The industry got easier to understand because I found my goal in it and was happy with my place in it. I now knew where and how to spend my time and money. I could educate myself on the aspects of the industry that applied to my goals. Helping myself to become a great songwriter and not relying on someone else to do it in return for half of everything I’ve achieved or my dignity. I wasn’t being distracted anymore by what every online PR firm is telling me I need to do because everyone else is doing it too. If the GPS is telling everybody on the highway to get off at the same exit because of an accident ahead, sometimes it’s better to wait the half hour for it to be cleaned up and move ahead on an open highway than to sit in another traffic jam in a different place.


Being such a monstrous industry with so many facets, without direction and sometimes blinders, it’s easy to get talked off the trail by someone looking to make a buck off your hard work. Feeding on the desperation of the artist. Don’t let them! Education is your key to not being taken advantage of and creating a clear path. That PR company that promised you six playlist placements for $30.00? Look into them a bit more and you may find those are collaborative playlists. You can add your songs to them yourself for free. Just type “collaborative playlists” in Spotify’s search bar & Bam! You just saved thirty bucks that can be used for something to actually move your career forward and remove that useless tool from your toolbox. Electricians don’t carry plungers because they don’t need one.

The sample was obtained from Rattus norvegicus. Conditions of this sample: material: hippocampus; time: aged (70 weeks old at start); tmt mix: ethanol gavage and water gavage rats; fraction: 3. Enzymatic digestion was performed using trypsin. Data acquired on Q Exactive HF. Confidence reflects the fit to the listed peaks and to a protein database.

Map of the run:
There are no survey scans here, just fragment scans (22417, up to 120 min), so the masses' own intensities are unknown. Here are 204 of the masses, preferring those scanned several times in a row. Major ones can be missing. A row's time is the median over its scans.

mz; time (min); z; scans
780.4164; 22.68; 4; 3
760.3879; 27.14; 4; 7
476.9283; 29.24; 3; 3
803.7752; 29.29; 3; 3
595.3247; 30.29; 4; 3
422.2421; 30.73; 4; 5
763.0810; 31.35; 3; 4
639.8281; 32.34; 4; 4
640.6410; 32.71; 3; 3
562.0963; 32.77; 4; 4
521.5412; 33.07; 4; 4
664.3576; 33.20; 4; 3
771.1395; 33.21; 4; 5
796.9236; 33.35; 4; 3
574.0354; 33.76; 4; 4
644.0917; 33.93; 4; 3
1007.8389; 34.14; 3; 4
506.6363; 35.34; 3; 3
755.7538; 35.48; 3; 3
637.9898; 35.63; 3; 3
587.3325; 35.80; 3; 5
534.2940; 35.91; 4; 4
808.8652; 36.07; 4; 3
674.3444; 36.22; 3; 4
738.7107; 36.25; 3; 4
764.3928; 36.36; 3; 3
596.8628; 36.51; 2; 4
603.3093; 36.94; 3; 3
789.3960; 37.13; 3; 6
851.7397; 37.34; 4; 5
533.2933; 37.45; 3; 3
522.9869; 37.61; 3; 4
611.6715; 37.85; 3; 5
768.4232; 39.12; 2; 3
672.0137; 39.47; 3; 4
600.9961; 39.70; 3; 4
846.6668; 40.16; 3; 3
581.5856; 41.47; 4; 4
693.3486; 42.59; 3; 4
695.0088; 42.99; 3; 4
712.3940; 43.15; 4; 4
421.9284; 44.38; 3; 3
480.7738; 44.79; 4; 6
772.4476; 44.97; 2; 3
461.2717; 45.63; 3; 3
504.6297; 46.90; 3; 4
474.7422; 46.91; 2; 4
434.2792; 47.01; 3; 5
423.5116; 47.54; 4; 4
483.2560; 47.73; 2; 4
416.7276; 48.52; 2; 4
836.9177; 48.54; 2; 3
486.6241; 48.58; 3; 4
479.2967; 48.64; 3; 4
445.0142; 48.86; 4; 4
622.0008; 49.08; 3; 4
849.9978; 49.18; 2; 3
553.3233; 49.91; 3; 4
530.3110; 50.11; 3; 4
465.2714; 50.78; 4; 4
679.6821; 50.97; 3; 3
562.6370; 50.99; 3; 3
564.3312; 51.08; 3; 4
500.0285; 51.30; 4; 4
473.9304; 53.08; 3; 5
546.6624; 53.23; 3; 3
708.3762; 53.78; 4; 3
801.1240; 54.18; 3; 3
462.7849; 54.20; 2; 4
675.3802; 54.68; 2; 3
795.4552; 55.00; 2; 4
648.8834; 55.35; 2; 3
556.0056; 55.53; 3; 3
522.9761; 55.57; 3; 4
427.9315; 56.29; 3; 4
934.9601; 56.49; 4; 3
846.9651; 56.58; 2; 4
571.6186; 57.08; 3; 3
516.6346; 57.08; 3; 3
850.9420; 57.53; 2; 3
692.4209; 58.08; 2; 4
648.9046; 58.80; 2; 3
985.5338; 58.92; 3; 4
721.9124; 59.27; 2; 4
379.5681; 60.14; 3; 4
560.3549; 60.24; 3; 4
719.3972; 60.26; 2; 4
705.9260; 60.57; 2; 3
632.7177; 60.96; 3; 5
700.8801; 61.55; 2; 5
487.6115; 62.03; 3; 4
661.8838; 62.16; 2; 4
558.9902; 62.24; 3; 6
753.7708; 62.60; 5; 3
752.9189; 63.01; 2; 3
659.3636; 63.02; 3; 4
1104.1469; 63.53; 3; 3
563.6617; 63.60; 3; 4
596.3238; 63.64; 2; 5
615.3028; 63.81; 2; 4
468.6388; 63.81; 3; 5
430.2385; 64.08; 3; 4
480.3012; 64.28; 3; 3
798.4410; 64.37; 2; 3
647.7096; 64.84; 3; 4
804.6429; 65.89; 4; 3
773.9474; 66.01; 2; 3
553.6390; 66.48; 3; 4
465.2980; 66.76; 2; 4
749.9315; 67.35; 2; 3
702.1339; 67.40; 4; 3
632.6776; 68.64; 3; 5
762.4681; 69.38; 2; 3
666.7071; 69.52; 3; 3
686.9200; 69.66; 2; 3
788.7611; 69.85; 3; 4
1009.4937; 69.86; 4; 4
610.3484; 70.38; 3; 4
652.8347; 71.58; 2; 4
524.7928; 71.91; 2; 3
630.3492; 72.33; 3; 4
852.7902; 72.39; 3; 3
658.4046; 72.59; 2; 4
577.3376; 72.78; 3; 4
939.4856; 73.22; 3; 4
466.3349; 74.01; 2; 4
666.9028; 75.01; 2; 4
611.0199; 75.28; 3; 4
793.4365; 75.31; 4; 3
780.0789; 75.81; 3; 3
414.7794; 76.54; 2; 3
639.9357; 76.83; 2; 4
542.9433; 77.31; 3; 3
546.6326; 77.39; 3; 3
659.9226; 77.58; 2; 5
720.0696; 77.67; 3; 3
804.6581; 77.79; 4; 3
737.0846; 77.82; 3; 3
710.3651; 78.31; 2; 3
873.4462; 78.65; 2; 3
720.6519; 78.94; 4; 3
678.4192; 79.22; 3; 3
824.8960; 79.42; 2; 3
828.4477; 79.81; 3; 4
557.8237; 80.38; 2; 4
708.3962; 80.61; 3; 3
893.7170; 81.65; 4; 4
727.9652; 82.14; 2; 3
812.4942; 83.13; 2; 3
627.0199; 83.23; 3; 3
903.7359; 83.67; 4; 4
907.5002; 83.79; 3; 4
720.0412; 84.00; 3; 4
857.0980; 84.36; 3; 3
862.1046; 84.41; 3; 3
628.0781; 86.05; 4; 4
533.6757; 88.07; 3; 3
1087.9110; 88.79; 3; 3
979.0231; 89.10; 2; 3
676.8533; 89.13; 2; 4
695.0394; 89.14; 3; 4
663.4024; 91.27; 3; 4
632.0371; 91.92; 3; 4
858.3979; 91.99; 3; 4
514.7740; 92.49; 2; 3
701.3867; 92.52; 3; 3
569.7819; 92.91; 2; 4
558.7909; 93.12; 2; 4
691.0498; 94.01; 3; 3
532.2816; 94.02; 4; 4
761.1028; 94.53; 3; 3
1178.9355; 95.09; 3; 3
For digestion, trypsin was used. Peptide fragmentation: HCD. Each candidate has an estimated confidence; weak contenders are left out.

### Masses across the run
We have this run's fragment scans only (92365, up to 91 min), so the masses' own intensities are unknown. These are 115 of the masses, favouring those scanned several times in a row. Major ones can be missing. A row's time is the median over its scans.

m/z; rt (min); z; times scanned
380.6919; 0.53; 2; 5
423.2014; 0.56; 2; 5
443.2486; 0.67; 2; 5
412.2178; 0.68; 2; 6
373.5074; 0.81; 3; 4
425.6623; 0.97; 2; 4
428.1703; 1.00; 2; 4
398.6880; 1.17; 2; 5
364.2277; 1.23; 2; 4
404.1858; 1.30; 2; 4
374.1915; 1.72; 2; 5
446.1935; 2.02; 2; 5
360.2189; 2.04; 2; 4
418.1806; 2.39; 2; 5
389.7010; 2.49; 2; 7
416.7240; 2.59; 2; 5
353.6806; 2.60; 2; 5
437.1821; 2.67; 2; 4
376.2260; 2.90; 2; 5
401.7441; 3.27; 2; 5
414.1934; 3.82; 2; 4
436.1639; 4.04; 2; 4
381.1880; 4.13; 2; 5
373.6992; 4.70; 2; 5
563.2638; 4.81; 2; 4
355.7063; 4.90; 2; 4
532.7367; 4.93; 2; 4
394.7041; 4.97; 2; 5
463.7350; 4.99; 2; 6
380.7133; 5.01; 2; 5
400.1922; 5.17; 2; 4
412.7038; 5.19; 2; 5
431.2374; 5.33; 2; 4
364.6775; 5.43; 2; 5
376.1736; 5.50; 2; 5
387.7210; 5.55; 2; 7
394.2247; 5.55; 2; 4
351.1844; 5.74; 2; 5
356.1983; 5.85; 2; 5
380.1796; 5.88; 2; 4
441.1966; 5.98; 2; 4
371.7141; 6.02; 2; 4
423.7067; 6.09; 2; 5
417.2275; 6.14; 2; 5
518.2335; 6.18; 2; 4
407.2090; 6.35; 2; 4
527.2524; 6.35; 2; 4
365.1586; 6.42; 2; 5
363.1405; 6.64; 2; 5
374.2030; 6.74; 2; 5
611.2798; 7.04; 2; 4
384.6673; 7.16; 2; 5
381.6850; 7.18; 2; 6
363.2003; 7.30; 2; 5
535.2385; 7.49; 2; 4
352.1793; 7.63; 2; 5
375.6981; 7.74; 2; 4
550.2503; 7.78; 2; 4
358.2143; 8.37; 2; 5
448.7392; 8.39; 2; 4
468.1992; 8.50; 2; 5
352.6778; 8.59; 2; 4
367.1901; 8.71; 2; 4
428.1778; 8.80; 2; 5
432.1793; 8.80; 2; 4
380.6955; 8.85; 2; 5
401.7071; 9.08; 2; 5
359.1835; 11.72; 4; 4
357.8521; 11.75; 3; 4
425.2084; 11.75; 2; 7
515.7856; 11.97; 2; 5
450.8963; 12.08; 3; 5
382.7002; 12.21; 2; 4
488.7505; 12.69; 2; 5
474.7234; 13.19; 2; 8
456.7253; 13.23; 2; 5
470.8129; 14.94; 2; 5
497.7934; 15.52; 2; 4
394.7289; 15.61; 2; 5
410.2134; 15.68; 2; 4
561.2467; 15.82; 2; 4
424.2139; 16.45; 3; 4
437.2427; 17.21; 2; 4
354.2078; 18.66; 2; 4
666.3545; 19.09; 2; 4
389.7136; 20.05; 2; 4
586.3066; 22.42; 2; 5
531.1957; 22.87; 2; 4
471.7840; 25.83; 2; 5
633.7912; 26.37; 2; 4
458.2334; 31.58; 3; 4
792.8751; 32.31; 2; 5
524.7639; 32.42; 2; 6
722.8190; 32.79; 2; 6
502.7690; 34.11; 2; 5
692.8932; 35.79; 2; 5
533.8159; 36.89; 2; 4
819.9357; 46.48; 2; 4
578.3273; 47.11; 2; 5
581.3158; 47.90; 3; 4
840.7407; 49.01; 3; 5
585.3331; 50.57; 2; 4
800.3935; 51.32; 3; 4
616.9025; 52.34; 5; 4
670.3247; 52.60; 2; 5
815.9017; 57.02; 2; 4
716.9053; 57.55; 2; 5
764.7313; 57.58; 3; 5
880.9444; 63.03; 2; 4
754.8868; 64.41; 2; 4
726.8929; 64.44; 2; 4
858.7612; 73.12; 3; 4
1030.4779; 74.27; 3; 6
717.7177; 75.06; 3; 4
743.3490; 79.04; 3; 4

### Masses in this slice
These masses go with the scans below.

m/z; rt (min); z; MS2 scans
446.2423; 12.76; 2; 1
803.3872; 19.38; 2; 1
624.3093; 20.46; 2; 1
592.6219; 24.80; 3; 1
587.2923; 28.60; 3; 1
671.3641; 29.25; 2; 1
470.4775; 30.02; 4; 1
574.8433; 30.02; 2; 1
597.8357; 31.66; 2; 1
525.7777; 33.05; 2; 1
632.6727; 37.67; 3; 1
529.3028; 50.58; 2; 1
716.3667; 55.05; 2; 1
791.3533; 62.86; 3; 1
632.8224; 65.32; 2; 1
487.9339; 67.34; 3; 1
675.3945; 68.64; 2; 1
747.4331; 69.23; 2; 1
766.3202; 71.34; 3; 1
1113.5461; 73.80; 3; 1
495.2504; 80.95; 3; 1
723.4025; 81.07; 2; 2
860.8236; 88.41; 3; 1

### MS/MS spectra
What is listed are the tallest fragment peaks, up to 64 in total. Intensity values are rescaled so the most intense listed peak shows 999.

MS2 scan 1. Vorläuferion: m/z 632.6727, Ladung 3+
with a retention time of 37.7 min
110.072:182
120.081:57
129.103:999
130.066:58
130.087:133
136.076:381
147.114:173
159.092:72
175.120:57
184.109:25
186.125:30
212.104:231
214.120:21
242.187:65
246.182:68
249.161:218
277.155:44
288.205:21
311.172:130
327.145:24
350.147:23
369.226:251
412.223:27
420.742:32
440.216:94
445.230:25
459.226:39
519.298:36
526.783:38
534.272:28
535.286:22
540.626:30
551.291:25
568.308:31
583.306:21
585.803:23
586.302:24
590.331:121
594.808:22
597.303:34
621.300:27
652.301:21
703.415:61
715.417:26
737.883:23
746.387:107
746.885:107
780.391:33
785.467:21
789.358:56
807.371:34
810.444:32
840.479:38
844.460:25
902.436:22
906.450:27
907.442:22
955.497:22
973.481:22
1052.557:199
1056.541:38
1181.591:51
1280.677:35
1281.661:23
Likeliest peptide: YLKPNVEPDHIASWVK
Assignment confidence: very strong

I have spent months and thousands of dollars writing, recording, releasing and promoting an album before and I’m glad I did. Not because it was a huge success but because it taught me some valuable lessons on how things work in the industry, what to avoid and how to use it to my advantage. I realized soon after the release of our first album that the music industry would only consider that album as “new” for about six months. This left me thinking, “you had one shot, released all your recorded music and now you’re done until you can write new music and afford to record and release again. That could take months!” Now, I would take those nine songs that would make an album and release them 3 months apart as singles with a video and a budgeted campaign for each track. Why? Because I will be getting way more exposure for my money and remaining fresh in the industry by consistently releasing new music. That’s twenty seven months worth of material I can release while I’m writing more! This also gives me time to tweek our campaigns with each release making it easier to find and reach our audience with every following release.

This has been our band’s model for the past few years and it’s worked great for always remaining “fresh and new” in the industry. A valuable lesson indeed. Once you’ve determined your own definition of success, draw your map and set your compass. Don’t worry about what everyone else is doing and stay true to your compass. Make small calculated moves that bring
results and be hungry for knowledge. Your checkbook will thank you and you’ll find it easier to accomplish your goals when tackled in bits.

Remember, this isn’t a race. Being a muscian is a lifelong journey and all music eventually finds it’s audience. I’ll say it again because it’s true, all music eventually finds it’s audience. And when it does, everything will begin to fall in place, have patience. So the next time your indie pop band gets paired up with a stoner rock band, remember

“We are all just travelers with different destinations who’s roads are crossing.”

Enjoy the moment and don’t question why, you already know why. You’re educated with a clear goal and a trustworthy compass. It’s ok to share the highway with others for a while because we all get off different exits. Just stay clear of the crazy drivers with no direction and worry about getting to your exit safely.